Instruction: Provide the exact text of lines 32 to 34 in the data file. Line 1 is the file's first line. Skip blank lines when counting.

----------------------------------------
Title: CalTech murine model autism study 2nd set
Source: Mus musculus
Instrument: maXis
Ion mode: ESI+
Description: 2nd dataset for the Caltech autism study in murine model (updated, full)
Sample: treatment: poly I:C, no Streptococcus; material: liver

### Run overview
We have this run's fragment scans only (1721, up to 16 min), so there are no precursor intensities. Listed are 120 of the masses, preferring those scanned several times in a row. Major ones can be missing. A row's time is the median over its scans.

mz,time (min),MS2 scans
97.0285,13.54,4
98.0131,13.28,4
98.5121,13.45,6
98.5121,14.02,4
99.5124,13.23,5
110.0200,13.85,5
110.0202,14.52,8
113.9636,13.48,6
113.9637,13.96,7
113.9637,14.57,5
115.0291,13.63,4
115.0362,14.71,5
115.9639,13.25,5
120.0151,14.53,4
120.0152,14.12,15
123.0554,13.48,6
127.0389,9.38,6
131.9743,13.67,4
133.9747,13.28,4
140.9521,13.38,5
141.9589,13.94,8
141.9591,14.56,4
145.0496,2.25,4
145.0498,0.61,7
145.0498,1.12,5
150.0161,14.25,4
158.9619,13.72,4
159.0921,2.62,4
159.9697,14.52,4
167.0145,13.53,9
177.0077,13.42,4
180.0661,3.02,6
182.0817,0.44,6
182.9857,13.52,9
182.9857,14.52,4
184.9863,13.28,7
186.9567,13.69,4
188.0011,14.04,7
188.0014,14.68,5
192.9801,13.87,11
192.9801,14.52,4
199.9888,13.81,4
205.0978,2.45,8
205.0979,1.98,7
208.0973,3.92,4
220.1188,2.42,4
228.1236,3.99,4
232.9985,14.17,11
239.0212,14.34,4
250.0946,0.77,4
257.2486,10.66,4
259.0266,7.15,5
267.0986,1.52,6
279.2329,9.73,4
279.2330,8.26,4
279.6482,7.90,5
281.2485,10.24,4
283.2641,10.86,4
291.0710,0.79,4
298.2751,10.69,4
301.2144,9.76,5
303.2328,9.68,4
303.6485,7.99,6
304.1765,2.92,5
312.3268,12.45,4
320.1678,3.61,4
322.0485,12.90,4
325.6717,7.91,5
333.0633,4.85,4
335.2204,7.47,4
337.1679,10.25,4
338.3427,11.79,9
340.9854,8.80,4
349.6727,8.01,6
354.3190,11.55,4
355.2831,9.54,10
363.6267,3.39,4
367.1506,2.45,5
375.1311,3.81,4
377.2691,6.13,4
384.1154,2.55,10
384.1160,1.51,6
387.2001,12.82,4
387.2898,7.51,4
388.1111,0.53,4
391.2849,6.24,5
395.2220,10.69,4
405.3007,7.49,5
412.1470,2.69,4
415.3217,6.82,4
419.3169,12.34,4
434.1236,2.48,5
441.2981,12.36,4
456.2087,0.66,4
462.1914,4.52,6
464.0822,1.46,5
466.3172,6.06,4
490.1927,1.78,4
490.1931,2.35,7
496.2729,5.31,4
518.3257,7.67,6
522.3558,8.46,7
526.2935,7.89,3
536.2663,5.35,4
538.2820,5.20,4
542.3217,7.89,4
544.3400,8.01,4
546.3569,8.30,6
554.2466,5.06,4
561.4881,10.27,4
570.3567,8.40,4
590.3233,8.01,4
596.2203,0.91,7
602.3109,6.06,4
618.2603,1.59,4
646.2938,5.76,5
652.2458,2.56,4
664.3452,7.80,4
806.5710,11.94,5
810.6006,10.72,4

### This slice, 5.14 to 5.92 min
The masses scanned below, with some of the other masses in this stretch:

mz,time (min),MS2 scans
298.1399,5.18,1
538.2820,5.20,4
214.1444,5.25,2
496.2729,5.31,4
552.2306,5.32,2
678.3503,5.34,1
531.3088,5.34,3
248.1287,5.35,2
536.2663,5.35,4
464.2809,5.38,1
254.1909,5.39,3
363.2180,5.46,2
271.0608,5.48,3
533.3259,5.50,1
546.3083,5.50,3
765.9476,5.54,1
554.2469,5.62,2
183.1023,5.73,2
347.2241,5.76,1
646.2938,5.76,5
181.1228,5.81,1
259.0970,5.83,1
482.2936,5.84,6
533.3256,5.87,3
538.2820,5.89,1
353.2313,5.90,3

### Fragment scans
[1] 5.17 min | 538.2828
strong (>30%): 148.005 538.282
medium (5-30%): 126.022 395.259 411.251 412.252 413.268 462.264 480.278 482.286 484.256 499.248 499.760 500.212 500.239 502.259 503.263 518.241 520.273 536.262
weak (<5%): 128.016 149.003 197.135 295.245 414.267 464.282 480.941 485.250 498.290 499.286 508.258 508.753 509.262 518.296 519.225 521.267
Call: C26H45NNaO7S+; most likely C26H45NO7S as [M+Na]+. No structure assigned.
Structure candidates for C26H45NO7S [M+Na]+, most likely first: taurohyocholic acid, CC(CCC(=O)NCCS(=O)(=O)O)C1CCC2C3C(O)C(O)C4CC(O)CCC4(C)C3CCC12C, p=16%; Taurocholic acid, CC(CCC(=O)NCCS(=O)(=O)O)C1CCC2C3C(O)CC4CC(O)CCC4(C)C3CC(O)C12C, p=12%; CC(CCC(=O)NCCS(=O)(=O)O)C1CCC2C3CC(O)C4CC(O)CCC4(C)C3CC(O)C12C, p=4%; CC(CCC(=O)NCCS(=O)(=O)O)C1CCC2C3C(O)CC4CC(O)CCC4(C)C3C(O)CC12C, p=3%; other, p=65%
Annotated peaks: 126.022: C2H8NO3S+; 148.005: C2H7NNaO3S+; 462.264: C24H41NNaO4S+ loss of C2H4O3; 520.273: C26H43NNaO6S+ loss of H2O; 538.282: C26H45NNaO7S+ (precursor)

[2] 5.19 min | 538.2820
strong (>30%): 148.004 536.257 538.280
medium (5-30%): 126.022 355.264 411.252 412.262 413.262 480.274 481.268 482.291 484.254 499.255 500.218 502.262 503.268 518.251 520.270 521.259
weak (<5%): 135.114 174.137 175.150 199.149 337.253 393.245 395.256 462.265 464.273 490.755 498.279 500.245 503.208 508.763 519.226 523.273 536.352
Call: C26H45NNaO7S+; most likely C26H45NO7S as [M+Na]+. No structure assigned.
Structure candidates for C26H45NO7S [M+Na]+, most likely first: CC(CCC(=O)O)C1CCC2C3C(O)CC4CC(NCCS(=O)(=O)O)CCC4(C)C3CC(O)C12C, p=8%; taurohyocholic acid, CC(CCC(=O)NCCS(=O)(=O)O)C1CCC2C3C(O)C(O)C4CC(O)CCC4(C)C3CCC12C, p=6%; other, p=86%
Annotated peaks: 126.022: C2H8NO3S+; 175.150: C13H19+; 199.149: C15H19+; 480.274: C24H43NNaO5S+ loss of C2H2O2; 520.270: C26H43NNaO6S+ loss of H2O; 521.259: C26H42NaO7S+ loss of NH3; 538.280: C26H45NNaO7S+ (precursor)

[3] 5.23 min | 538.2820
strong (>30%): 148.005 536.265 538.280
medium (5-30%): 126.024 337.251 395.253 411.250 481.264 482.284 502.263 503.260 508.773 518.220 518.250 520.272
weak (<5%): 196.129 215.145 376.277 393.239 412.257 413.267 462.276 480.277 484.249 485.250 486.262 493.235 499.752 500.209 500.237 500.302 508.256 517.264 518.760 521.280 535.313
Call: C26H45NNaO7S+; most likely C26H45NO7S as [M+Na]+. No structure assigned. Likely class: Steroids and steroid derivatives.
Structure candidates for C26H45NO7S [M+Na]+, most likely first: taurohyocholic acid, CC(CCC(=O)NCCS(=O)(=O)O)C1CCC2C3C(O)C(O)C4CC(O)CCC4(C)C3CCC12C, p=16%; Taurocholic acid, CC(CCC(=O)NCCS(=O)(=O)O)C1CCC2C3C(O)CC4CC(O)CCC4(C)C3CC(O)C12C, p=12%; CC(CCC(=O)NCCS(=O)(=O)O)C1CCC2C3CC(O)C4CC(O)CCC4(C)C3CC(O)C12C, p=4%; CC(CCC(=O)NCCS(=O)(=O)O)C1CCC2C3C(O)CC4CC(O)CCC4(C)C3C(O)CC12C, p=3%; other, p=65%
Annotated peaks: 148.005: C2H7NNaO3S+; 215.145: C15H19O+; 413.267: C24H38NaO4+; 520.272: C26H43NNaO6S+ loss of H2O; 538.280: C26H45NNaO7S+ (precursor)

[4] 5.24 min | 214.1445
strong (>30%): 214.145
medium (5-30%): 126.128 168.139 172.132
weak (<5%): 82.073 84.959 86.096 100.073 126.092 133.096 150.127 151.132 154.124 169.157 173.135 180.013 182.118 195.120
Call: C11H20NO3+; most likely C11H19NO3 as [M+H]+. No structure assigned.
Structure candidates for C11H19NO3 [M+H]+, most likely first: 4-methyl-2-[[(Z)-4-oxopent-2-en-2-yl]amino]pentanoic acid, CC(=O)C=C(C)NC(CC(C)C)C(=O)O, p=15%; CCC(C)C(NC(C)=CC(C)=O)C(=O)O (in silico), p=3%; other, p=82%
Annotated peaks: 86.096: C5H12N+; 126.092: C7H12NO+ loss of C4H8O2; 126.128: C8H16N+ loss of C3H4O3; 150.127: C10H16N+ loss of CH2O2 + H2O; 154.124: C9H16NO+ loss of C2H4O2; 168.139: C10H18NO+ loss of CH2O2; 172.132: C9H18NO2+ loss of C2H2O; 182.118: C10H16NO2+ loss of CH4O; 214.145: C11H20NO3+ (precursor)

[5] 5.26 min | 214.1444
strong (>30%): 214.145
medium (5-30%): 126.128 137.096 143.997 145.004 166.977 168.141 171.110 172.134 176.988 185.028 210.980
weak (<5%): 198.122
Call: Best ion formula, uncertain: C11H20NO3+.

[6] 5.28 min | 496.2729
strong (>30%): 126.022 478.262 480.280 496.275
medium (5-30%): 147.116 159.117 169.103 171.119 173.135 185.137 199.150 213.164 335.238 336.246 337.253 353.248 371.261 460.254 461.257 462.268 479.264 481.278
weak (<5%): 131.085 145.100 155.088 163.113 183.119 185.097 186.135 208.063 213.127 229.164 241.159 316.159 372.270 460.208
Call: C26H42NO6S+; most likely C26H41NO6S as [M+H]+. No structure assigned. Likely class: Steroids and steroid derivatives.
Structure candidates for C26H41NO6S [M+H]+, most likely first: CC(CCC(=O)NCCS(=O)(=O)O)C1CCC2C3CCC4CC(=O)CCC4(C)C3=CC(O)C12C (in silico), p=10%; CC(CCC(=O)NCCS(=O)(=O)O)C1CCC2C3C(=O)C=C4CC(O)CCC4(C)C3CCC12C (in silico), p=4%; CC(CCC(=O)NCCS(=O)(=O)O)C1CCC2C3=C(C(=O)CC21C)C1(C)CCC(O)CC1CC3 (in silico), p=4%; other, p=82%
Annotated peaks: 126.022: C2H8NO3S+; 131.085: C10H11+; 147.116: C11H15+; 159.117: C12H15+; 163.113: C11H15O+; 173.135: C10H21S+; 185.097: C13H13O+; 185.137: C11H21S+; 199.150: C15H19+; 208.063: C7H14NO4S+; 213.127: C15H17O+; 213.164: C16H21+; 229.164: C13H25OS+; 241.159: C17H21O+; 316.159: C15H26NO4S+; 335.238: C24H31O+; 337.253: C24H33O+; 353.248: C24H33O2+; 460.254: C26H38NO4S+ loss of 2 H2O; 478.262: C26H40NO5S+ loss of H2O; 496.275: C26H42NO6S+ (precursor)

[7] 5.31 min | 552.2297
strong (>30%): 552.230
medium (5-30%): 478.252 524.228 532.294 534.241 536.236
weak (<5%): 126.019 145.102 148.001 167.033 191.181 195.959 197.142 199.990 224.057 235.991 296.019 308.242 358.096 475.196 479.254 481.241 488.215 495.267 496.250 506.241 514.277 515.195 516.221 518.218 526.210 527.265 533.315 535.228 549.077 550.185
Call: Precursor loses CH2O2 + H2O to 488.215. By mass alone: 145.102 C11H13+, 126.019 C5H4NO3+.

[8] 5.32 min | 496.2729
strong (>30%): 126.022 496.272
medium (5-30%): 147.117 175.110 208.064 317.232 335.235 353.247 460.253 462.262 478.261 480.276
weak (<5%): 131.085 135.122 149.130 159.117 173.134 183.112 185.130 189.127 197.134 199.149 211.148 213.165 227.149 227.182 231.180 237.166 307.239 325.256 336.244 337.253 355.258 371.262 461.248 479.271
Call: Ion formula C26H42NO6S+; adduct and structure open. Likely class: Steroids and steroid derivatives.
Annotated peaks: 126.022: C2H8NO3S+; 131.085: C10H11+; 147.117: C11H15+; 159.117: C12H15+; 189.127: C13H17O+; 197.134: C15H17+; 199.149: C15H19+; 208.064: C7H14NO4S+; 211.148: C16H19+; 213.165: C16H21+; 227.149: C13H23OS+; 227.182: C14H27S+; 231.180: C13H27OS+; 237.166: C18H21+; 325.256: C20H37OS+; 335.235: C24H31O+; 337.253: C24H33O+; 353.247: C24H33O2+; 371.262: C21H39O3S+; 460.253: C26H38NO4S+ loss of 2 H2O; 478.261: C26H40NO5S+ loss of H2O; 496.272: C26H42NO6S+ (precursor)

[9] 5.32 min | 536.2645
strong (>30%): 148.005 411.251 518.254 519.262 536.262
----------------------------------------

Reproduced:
145.0496,2.25,4
145.0498,0.61,7
145.0498,1.12,5